Jul. 2—The U.S. Supreme Court will take up a challenge to a Maine law that bars students from using public funding for tuition at religious schools.
The plaintiffs have been aiming for the nation's highest court since they filed their lawsuit in 2019. A judge in the U.S. District Court of Maine and a panel at the 1st Circuit Court of Appeals in Boston have so far sided with the state. The Supreme Court on Friday announced that it would add the case to its docket for its next term.
Local school administrative units that do not have their own secondary schools can pay a certain amount in tuition for students to attend outside public or private schools, but Maine law does not allow for that money to be used at religious schools. So three families sued the state last year to get that tuition reimbursement for their children at Bangor Christian School in Bangor and Temple Academy in Waterville.
The plaintiffs — David and Amy Carson, Alan and Judy Gillis and Troy and Angela Nelson —say the law violated their First Amendment protections for religious freedom, while the state says public money cannot be used for religious instruction. They have been represented by outside groups that describe themselves as advocates for religious liberty, including the Institute for Justice.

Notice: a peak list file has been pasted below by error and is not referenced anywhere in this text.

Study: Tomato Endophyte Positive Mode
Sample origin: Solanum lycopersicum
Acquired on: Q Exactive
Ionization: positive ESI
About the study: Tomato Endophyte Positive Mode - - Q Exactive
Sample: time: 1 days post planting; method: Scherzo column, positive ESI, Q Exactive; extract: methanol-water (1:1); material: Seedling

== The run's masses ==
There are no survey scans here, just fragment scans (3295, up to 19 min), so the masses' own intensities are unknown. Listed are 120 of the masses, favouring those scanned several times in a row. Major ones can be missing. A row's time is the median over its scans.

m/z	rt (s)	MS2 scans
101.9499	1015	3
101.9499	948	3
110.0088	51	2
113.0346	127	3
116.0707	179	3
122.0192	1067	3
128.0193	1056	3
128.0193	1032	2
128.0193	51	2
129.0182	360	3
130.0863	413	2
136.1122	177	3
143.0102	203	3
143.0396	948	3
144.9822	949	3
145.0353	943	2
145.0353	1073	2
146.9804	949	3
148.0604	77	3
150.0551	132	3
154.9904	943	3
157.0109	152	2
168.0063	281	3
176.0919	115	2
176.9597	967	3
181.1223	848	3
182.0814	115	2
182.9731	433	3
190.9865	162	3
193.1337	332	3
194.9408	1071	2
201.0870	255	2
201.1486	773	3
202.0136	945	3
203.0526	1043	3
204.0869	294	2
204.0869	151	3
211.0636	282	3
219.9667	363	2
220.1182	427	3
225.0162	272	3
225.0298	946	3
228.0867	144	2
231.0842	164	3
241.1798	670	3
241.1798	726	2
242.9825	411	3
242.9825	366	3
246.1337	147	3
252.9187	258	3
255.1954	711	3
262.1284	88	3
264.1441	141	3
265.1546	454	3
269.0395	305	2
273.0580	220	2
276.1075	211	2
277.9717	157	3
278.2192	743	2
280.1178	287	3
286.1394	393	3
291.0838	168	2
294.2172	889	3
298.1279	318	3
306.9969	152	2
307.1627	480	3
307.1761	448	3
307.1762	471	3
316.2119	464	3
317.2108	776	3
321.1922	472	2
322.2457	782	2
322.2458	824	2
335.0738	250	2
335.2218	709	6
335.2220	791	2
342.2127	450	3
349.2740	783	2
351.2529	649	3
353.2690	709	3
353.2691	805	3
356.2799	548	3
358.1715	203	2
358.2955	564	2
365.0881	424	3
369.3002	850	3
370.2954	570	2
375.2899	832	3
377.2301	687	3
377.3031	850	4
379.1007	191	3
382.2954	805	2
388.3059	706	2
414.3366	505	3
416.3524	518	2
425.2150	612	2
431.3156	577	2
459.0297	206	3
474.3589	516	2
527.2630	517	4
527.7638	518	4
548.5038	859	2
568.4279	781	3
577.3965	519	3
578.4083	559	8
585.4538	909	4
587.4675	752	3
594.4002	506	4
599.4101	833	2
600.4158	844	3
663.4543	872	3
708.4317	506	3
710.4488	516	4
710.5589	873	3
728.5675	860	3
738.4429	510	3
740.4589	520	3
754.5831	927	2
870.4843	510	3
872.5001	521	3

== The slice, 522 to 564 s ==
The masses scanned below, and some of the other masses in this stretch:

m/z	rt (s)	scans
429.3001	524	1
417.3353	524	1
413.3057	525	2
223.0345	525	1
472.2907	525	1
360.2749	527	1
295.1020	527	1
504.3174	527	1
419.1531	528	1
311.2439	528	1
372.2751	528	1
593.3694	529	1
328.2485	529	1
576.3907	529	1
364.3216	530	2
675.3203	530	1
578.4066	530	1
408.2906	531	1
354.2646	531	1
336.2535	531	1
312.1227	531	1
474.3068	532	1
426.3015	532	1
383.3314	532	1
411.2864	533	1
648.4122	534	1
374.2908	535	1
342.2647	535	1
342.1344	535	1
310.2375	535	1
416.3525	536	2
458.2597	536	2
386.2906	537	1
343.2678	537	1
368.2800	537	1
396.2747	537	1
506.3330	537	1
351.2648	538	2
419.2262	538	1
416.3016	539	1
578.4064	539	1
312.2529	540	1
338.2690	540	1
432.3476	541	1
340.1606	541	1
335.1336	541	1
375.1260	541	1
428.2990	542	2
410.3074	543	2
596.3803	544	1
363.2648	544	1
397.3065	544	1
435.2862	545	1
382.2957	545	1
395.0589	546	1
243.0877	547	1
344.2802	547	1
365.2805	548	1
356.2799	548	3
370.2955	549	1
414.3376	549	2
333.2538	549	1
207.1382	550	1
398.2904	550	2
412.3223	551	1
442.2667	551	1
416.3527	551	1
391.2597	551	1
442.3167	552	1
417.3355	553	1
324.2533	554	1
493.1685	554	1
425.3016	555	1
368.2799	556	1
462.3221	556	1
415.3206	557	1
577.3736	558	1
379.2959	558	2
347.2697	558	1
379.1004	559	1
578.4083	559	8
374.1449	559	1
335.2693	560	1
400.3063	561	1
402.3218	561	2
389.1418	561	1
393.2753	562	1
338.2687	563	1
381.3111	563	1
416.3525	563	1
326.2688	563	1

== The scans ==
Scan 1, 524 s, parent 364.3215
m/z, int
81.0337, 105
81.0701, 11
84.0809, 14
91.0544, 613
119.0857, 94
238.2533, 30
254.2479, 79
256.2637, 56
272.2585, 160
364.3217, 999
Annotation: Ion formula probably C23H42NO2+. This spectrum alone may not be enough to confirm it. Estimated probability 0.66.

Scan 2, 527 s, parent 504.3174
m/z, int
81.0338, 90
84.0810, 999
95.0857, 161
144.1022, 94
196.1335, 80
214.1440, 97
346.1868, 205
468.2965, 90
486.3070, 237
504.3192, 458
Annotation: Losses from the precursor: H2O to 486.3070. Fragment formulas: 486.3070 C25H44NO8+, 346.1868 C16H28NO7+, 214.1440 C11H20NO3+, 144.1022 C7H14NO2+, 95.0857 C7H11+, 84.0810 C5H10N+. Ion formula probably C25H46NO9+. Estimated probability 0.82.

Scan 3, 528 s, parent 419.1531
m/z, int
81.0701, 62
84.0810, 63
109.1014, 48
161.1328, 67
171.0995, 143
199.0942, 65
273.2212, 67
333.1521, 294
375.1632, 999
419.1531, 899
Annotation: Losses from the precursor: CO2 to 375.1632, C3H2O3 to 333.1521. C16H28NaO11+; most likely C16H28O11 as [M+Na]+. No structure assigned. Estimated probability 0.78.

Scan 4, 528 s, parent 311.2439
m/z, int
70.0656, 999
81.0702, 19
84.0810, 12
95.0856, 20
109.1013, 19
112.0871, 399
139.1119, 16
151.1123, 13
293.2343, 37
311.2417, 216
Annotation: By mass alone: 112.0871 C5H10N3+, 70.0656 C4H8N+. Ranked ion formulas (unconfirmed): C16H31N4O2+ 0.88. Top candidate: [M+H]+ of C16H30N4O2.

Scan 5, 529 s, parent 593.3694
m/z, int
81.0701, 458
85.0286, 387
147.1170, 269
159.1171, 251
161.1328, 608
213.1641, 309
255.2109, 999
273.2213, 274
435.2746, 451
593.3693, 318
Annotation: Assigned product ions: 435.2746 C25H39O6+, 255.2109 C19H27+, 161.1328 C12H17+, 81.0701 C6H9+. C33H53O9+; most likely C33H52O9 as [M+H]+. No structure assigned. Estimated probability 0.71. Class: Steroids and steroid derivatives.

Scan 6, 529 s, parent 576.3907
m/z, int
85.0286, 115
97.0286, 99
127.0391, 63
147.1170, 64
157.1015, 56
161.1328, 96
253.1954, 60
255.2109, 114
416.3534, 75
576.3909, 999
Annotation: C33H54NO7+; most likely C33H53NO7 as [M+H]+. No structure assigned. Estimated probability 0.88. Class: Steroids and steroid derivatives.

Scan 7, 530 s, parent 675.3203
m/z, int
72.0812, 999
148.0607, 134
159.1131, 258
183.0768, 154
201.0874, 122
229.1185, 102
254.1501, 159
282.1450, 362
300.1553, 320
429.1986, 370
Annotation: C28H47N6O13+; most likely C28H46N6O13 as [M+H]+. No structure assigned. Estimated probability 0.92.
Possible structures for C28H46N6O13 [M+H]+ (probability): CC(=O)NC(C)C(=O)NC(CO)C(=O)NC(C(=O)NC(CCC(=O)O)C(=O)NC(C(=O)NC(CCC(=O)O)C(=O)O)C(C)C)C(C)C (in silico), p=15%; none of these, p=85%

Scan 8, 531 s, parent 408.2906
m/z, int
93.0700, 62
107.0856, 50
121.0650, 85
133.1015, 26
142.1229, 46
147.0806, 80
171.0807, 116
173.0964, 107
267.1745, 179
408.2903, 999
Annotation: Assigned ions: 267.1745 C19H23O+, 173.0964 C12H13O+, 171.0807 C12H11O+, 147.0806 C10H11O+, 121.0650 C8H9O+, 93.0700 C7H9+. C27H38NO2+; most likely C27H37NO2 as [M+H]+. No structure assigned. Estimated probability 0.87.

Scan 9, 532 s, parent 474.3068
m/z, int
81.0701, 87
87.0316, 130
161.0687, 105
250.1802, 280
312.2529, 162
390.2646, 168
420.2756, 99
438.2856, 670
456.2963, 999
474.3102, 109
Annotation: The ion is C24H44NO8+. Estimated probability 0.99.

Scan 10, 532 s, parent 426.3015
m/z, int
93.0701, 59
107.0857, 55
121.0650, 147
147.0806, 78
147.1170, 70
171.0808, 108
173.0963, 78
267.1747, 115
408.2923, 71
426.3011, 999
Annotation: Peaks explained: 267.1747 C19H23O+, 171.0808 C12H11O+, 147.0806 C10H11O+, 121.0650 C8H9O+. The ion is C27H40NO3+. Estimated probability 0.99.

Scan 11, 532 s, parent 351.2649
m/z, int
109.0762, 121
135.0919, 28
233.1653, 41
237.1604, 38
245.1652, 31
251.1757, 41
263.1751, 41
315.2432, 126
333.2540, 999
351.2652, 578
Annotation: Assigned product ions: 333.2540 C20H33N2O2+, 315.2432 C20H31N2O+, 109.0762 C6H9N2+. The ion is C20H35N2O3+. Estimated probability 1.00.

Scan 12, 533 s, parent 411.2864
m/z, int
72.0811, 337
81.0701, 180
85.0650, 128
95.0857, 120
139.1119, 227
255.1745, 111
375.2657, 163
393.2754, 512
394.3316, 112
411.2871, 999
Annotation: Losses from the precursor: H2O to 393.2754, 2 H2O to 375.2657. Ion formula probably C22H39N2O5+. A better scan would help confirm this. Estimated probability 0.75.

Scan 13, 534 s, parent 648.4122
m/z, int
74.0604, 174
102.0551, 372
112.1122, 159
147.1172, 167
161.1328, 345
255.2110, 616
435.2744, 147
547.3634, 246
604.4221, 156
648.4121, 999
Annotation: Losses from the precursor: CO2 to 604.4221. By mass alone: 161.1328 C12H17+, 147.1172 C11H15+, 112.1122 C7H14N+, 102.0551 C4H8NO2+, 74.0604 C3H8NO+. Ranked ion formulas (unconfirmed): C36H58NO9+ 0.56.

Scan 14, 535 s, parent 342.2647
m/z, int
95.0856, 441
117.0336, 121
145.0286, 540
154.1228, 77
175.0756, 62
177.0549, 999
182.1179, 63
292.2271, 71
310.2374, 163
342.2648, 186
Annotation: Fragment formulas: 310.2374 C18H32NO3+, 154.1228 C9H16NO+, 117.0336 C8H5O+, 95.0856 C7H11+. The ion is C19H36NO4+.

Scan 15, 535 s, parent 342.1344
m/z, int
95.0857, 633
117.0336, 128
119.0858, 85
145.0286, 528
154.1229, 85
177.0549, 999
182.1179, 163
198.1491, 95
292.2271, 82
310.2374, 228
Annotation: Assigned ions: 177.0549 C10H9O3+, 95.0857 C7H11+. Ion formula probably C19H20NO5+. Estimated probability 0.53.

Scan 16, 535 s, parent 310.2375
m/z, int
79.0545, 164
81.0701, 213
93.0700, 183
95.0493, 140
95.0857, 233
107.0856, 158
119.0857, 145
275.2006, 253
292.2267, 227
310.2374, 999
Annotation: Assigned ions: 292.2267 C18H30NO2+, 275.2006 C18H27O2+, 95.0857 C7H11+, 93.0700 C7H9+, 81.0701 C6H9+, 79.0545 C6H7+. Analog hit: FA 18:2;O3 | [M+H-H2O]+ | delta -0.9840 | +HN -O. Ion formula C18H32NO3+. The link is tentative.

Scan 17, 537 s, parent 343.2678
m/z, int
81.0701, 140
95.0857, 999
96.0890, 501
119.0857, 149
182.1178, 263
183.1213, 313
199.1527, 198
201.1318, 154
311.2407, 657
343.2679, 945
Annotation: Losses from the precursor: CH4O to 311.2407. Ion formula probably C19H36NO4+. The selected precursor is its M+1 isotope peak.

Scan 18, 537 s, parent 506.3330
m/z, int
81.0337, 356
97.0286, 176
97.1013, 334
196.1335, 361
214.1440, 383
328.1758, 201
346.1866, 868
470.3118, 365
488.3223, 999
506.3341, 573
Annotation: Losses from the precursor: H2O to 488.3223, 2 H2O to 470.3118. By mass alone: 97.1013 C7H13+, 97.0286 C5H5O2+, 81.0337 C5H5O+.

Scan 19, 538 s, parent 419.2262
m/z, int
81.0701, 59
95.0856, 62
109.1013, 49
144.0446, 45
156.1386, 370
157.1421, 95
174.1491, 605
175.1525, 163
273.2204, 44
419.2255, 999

"By singling out religion — and only religion — for exclusion from its tuition assistance program, Maine violates the U.S. Constitution," the group's senior attorney Michael Bindas said in a statement Friday. "The state flatly bans parents from choosing schools that offer religious instruction. That is unconstitutional."
In an earlier ruling, U.S. District Court Judge D. Brock Hornby upheld the law, citing among other things the Maine Human Rights Act, which prohibits religious groups from receiving public money if they maintain a discriminatory hiring policy against LGBTQ people. Both Bangor Christian and Temple Academy do so.
In 2019, while President Trump was still in office, the U.S. Department of Justice filed a brief in the appeal that sided with the Maine families.
"The First Amendment's religious freedom protections are especially important for families and children, and the Department of Justice is committed to ensuring that all children may participate equally in educational programs without discrimination because of their religion," Eric Dreiband, assistant attorney general for the department's Civil Rights Division, said at the time.
The Biden Administration Justice Department is not likely to have the same position.
This story will be updated.